That night, when I went by, she wasn’t home and she wasn’t answering her phone. I left a message saying, “Hey, why don’t we sue for slander? Can you slander the dead? Or libel the dead, really.” She didn’t call back. I drove to the flower shop and saw two cars there, figured she was inside talking after hours with some friend, some lover, some confidant, and I was a little jealous, just because I didn’t have any of those kinds of people in my life at that moment. I left a note on her car that said, “I was going to kill myself but I didn’t because ultimately I thought it’d be rude to you. I’m better now, I’ve been talking to a psychiatrist in exchange for firewood, but I guess soon it’ll be warm and I’ll have to mow her lawn or something, fix the roof, whatever.” I heard a voice behind me say, “Hey buddy…” I looked up and it was one of the coaches from the high school team. Tim, a short, ruddy-faced married man. His dress shirt was untucked. I waved to him. He got in his car and drove away. I left too.

Things changed in the height of summer as they are wont to do. One day Francine came over to the apartment as if all were forgiven, and it didn’t need to be talked about. She had a box of Margaret’s things she wanted me to have. Pictures of Margaret and me and Francine. Some of Margaret’s records. A suit of clothes from the 1960s that belonged to Francine’s father, a man I never met, and Francine hardly knew herself due to his early demise. She was getting ready to move out of that house.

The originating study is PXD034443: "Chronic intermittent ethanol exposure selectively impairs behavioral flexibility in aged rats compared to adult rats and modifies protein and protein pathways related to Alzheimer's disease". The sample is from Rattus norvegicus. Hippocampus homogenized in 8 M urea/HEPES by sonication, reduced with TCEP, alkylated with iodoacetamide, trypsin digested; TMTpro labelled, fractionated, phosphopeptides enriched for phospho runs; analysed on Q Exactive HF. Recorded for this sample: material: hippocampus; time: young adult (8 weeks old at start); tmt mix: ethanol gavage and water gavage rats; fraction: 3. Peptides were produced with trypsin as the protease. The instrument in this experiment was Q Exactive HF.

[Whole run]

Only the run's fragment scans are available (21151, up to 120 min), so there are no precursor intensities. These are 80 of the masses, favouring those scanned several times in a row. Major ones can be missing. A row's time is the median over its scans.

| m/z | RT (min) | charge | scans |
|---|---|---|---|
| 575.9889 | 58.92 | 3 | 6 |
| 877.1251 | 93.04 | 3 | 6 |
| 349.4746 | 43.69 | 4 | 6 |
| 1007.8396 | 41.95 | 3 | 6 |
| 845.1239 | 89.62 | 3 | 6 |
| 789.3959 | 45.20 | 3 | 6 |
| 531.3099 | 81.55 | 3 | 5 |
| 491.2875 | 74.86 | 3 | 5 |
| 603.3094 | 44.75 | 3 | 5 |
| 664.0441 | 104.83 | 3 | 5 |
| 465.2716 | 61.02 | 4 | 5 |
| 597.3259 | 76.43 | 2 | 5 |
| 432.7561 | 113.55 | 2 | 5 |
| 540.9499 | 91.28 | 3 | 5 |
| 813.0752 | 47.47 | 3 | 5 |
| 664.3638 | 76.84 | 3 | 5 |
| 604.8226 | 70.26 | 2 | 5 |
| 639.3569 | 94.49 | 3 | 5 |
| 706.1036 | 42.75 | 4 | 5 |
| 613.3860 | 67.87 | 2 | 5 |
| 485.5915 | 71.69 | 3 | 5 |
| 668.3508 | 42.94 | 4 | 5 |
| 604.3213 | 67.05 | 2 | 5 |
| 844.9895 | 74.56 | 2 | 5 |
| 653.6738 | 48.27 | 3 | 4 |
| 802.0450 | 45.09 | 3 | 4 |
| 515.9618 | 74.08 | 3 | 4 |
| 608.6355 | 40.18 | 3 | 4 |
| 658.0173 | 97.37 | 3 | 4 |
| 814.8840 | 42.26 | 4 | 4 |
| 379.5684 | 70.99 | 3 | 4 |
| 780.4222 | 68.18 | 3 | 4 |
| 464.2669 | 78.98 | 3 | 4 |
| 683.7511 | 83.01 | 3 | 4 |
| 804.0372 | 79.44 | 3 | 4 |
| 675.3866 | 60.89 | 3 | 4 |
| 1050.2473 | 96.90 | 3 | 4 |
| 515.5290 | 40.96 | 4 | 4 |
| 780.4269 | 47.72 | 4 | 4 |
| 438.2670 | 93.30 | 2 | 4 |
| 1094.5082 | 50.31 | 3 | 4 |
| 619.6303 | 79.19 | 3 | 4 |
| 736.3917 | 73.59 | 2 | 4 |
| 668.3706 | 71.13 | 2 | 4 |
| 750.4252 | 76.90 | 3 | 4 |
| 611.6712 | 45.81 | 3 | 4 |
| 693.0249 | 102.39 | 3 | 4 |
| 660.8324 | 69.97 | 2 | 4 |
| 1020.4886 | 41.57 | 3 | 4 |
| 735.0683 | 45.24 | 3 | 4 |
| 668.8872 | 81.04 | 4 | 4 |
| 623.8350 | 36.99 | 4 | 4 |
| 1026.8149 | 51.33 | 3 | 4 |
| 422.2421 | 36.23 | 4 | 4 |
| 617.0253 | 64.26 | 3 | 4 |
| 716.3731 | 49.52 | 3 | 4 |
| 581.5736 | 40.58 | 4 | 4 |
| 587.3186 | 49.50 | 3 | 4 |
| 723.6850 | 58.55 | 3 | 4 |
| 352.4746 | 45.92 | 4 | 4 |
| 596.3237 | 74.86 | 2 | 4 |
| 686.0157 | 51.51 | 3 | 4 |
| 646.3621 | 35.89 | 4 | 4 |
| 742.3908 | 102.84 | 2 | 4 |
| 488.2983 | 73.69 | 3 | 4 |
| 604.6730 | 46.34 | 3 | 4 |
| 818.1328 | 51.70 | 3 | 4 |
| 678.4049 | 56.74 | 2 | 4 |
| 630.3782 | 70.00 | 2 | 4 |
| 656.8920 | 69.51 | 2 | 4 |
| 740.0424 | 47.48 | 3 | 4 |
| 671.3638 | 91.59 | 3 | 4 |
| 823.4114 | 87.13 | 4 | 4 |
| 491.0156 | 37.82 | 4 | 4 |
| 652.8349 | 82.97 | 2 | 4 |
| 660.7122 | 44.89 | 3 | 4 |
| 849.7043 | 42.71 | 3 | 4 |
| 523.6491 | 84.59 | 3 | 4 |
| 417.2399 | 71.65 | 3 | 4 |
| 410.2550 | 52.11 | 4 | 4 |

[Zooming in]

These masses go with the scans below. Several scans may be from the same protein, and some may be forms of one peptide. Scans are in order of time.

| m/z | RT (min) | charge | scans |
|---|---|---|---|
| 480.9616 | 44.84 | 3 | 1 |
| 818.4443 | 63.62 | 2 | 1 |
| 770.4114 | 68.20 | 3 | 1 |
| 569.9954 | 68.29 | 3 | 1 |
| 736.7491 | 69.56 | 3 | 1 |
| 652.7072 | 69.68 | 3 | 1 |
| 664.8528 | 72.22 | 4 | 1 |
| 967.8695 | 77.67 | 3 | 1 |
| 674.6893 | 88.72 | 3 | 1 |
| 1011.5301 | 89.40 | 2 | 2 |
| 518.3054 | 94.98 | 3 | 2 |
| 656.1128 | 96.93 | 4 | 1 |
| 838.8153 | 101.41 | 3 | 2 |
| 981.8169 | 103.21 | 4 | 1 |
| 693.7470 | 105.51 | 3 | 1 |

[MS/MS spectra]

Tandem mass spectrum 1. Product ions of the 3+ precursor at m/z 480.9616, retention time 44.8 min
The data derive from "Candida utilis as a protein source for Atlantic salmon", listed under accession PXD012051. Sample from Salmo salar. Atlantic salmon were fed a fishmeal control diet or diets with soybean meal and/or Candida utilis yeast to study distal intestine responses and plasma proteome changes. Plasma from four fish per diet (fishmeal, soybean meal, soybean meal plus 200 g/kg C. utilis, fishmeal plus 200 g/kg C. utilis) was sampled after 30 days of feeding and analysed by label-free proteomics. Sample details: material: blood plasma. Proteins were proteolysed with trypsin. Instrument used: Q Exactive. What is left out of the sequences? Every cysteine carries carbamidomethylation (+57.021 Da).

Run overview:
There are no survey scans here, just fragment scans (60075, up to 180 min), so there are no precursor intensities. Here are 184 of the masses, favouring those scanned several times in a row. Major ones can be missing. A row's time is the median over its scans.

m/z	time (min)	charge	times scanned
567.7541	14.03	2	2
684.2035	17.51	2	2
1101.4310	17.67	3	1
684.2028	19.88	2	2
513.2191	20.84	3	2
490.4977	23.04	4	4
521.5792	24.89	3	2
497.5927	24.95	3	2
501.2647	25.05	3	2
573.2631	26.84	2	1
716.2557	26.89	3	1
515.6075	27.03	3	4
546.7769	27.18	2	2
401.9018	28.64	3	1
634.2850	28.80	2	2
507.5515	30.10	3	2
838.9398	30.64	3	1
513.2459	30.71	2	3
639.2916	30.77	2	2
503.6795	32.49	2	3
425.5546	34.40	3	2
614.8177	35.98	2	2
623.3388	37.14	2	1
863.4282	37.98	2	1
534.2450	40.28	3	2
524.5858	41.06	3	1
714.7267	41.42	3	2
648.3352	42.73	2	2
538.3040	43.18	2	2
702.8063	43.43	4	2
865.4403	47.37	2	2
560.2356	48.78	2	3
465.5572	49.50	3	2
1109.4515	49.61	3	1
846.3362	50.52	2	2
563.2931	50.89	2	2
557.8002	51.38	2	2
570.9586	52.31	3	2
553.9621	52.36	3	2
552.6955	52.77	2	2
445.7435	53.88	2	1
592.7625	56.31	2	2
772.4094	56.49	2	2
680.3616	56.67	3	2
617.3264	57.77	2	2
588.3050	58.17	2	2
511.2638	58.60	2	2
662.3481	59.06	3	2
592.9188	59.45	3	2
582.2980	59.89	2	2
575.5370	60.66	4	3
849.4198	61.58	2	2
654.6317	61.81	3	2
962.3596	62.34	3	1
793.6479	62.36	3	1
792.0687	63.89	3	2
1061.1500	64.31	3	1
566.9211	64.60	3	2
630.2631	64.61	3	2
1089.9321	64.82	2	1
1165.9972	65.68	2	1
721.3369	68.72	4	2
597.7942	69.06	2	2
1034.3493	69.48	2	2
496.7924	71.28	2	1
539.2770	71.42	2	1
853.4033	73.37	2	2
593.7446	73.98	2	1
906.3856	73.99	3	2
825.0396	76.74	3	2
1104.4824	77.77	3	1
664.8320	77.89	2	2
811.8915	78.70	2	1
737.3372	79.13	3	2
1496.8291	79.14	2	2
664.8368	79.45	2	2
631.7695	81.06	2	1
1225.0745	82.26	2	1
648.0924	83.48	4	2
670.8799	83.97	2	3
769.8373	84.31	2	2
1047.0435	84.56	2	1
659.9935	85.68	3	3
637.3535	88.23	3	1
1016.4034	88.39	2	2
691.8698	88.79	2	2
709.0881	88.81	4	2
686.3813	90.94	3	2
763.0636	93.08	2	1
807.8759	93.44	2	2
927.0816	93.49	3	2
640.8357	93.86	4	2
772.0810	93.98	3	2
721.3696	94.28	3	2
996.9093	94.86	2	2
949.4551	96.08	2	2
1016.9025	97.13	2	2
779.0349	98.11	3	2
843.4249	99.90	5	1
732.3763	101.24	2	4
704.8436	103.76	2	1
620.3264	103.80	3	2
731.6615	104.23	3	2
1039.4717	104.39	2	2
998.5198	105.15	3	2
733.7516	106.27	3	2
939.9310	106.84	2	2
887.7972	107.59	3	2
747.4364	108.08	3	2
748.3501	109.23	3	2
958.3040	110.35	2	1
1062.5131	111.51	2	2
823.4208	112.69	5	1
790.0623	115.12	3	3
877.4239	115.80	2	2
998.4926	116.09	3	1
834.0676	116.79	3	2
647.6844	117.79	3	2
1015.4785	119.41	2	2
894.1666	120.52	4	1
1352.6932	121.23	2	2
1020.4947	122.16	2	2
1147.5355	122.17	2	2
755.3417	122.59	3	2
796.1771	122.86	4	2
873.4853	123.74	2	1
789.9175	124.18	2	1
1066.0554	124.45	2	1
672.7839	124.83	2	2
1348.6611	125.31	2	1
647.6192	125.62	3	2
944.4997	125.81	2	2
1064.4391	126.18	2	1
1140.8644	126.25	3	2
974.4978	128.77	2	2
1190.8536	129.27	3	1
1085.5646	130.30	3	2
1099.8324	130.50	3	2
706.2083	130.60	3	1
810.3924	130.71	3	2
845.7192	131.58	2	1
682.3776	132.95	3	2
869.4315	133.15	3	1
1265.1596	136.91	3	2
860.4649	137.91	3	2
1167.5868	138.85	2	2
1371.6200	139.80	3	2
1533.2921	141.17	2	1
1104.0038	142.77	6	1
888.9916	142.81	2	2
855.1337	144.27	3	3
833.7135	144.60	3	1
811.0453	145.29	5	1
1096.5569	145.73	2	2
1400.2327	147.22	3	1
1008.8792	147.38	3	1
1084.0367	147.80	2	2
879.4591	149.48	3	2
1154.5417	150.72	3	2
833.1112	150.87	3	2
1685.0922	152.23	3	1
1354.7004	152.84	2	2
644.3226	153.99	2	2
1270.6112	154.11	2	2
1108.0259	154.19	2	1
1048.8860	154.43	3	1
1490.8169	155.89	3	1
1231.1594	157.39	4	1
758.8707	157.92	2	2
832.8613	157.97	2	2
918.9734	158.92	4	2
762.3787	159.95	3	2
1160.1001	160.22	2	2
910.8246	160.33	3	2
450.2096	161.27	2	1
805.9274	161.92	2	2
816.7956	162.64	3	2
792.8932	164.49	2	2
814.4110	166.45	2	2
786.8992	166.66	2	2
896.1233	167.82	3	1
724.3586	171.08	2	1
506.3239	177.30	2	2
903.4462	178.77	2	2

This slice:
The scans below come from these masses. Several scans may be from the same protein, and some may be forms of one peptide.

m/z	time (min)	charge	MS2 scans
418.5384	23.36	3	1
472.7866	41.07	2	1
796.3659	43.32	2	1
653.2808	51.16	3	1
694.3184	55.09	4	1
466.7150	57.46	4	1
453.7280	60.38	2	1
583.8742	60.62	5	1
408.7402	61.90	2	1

It was a sunny day and Francine was in no hurry. She opened the blackout curtains and more pizza boxes appeared everywhere. I got up from the couch and brushed my teeth in the kitchen sink. While I was gone, Francine found the guitar underneath the couch and took it out of its case. An old gift from Father Terry, for my twentieth birthday.